Top Fifty Films of the 70s — Number Twenty-Two

#22 — Killer of Sheep (Charles Burnett, 1977)
Technically, I suppose, Charles Burnett’s Killer of Sheep could have also factored into my Top Fifty Films of the 00s list. In fact, that may be the more accurate placement for it since music rights issues delayed the film’s first theatrical release until 2007, almost exactly thirty years after the director submitted it as his Master of Fine Arts thesis at U.C.L.A. It could also be argued, albeit less persuasively, that the film belongs among the best films of the 1980s since that’s when it had the bulk of its initial film festival run, significantly playing the Toronto International Film Festival and the Berlin International Film Festival, earning Burnett an award at the latter. Putting aside the vagaries of how a film is dated for the ages, Killer of Sheep is unmistakably a product of the mid-seventies when it was filmed and edited, not just because its raw, loose, naturalistic vibe is the condensed essence of the independent cinema of the era. More than that, it captures the people and environment it depicts–black Americans scraping by in the abandoned and neglected inner city–and locks them into a point of time with an evocative truthfulness and piercing empathy that rivals the famed Great Depression photography of Walker Evans.

Filmed largely on weekends across two years, Killer of Sheep is immersed in experience rather than driven by plot. There are loosely connected interactions and a character who can vaguely be called a protagonist (a slaughterhouse employee named Stan, played by Henry Gayle Sanders), but the prevailing feel of the film is that of hanging around a neighborhood, quietly observing the comings and goings of individuals who are going about their business with as little investment in the world beyond their handful of relevant city blocks as they can muster. Shot in lonely, lowly black and white that casts a whole society in drably beautiful tones of gray, the entire film is a demonstration of what its like to live in the shadows cast by those who not only achieved the American dream, but packed it under their arms and took it with them to be sure that no one else would share in their prosperity. This is what it’s like, the film shows, to be left behind, the only solace that can be taken is having one’s own choice in deciding precisely when to give up.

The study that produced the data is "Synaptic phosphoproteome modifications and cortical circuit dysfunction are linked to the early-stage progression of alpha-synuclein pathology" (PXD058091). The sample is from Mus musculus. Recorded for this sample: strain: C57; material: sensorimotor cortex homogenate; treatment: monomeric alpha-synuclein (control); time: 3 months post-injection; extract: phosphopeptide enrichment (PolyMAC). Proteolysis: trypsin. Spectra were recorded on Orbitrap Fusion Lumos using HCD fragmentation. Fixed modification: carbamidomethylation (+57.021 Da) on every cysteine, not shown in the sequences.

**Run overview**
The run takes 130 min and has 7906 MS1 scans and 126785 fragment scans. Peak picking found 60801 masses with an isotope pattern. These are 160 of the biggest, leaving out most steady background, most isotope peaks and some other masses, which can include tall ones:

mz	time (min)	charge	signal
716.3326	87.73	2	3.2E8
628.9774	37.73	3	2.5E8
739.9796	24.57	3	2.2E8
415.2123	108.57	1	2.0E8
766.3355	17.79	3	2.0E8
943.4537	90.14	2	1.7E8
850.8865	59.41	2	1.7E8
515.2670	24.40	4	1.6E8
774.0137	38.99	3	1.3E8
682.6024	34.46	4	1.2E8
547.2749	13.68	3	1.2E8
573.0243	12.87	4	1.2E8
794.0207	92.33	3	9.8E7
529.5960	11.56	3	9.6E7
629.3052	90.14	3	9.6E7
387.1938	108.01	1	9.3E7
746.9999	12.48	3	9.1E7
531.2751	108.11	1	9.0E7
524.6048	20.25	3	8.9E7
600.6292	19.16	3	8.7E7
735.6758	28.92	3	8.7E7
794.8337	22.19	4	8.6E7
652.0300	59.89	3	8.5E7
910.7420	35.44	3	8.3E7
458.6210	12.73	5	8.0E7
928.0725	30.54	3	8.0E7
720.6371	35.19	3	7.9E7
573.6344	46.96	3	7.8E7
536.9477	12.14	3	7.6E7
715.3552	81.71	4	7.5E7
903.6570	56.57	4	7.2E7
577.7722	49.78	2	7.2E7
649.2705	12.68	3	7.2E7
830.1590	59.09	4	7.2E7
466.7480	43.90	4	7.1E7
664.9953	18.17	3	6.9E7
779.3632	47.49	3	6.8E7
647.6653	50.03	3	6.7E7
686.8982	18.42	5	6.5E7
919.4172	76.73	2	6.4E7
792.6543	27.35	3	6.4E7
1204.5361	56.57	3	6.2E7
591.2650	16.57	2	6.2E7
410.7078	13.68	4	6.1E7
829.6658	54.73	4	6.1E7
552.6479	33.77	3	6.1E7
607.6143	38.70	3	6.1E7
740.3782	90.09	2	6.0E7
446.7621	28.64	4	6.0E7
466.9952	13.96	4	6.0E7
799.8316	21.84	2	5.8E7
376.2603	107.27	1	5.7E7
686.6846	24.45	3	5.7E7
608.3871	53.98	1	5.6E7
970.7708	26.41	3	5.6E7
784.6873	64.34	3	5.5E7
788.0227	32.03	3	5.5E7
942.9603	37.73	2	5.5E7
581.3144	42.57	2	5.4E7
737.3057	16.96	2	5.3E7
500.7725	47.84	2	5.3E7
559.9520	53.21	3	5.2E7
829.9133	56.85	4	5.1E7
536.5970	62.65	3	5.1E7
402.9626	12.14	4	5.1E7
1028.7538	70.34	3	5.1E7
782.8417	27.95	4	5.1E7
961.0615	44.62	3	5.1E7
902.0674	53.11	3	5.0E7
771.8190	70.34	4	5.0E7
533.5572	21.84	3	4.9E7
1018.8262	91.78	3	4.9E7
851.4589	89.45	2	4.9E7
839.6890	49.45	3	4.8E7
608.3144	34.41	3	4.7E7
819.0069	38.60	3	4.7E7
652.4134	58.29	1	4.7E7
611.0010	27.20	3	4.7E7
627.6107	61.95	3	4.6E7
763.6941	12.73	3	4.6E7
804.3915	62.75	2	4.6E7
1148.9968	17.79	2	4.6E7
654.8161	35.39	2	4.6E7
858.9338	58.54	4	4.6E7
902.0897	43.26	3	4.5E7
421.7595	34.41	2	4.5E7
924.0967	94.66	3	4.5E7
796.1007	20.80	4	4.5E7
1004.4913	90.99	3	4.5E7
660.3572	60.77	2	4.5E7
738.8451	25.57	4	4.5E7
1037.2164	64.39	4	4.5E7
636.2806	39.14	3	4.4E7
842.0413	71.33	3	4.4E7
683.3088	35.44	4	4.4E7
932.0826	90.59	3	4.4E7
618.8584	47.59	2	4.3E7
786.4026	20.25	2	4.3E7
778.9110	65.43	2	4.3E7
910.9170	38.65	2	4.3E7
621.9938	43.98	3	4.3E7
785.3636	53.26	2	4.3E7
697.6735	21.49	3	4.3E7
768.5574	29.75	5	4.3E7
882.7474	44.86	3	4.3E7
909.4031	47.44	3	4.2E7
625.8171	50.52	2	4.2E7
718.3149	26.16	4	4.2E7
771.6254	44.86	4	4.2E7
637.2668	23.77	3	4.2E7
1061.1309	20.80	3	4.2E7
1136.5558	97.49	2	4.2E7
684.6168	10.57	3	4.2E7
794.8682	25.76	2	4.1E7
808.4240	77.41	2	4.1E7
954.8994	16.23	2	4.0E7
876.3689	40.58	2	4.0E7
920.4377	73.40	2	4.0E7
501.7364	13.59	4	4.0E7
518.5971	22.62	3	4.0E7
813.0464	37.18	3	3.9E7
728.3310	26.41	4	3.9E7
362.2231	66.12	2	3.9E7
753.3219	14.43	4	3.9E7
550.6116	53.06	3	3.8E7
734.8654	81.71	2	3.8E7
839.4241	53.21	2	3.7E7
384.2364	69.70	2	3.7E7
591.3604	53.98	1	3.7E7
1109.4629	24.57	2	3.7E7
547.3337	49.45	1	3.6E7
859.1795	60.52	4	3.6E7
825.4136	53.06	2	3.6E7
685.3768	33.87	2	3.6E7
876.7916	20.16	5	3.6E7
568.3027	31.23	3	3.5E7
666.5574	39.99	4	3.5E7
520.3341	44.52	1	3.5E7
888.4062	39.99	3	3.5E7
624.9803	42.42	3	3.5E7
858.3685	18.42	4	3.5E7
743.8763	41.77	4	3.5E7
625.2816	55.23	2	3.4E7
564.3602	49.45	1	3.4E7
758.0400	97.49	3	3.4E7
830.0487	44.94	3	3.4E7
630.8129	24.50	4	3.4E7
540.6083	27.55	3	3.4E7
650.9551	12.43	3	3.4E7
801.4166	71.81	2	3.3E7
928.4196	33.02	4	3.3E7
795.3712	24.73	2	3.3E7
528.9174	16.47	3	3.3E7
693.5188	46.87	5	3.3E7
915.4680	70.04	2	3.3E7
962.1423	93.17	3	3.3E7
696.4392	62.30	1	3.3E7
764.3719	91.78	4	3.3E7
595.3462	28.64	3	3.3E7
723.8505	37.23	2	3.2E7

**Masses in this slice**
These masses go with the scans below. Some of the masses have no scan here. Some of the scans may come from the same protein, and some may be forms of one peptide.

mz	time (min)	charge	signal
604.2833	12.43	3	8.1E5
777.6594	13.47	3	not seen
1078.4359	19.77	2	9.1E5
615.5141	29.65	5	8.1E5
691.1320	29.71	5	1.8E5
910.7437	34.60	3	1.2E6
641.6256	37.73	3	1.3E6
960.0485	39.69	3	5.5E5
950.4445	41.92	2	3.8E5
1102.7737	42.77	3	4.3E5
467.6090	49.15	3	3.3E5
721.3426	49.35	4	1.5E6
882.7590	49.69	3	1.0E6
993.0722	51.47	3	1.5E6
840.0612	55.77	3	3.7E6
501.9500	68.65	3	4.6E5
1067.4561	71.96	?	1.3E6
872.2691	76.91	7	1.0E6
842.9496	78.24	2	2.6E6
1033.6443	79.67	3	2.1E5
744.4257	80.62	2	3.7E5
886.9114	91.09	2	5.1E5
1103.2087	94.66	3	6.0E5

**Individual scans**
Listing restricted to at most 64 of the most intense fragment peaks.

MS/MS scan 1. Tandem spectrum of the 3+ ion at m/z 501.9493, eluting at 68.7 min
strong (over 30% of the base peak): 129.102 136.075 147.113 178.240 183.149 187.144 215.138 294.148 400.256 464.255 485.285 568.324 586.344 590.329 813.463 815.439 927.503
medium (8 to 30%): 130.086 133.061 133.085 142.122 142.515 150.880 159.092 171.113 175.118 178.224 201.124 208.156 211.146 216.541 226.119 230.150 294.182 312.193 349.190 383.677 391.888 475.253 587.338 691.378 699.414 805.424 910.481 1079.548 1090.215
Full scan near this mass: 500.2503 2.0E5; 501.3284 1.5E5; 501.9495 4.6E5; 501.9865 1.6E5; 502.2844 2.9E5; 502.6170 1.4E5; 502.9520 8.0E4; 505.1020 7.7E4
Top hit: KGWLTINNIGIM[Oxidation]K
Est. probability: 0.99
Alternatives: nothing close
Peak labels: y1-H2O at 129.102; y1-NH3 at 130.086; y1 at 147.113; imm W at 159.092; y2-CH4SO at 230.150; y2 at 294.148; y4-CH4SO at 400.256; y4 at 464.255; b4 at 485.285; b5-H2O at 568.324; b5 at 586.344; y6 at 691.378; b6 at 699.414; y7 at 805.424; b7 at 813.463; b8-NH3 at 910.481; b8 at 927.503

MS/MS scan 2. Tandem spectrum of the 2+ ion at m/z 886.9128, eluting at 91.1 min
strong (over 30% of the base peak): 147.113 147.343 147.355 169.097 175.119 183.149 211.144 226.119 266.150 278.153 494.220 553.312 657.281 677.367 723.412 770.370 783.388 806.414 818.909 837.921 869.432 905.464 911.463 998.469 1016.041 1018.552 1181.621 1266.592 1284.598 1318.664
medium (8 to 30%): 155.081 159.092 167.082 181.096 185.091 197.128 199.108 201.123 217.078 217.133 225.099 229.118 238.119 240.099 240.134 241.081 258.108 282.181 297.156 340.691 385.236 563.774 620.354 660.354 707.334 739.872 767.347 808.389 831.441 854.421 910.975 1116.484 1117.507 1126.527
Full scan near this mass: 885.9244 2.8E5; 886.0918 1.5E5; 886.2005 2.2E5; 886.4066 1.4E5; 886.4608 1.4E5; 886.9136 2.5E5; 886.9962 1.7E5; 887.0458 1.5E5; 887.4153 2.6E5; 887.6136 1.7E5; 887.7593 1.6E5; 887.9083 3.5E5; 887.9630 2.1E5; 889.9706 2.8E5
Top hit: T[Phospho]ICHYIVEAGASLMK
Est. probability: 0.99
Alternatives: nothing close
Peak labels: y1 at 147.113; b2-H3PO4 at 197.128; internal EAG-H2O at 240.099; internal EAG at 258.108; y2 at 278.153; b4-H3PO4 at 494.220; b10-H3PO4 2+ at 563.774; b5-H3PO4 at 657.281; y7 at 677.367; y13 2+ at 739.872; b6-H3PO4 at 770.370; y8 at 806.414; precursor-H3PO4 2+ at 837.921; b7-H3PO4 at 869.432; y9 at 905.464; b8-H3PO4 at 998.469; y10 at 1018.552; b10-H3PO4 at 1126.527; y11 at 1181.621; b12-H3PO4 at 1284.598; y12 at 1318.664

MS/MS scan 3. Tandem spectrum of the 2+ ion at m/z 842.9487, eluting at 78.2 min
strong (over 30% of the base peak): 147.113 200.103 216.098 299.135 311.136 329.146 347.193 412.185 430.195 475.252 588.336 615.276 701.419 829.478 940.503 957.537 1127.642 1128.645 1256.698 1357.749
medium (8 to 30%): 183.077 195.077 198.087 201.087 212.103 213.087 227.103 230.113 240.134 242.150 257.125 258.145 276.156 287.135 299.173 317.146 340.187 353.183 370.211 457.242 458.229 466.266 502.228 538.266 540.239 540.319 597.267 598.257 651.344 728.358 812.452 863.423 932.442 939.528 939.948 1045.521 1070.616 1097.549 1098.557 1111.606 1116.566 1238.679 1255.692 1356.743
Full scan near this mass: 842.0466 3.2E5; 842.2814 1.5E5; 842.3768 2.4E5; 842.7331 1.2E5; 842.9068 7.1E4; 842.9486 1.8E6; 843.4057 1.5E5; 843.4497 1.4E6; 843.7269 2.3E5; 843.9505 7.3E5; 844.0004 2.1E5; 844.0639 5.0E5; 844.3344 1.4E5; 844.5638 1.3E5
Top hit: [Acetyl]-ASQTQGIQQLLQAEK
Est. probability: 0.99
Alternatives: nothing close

Burnett was born in Mississippi but grew up in Watts. Understandably, he films the concrete landscape not like an interloper but as someone who knows every scuffed corner. There’s an intimacy built right into the film that carries over into the shot construction. Working with no real budget and certainly no filming permits, Burnett needed to build his scenes thoughtfully and choose his images with an intricacy that comes from often having one and only one chance to capture a moment (if nothing else, film was damn expensive in the mid-seventies and it was his only choice). That doesn’t inspire Burnett to settle for the mundane. On the contrary, he frames images with a smart, unobtrusive creativity, considering how he can make the film visually interesting without the benefit of multiple angles and dynamic editing. Burnett pulls it all together with the apparent confidence that ideas and honesty will carry the film in ways that will make up for any technical shortcomings. That’s absolutely the case: Killer of Sheep holds a quiet power that a swelled budget couldn’t have bought, not at any price.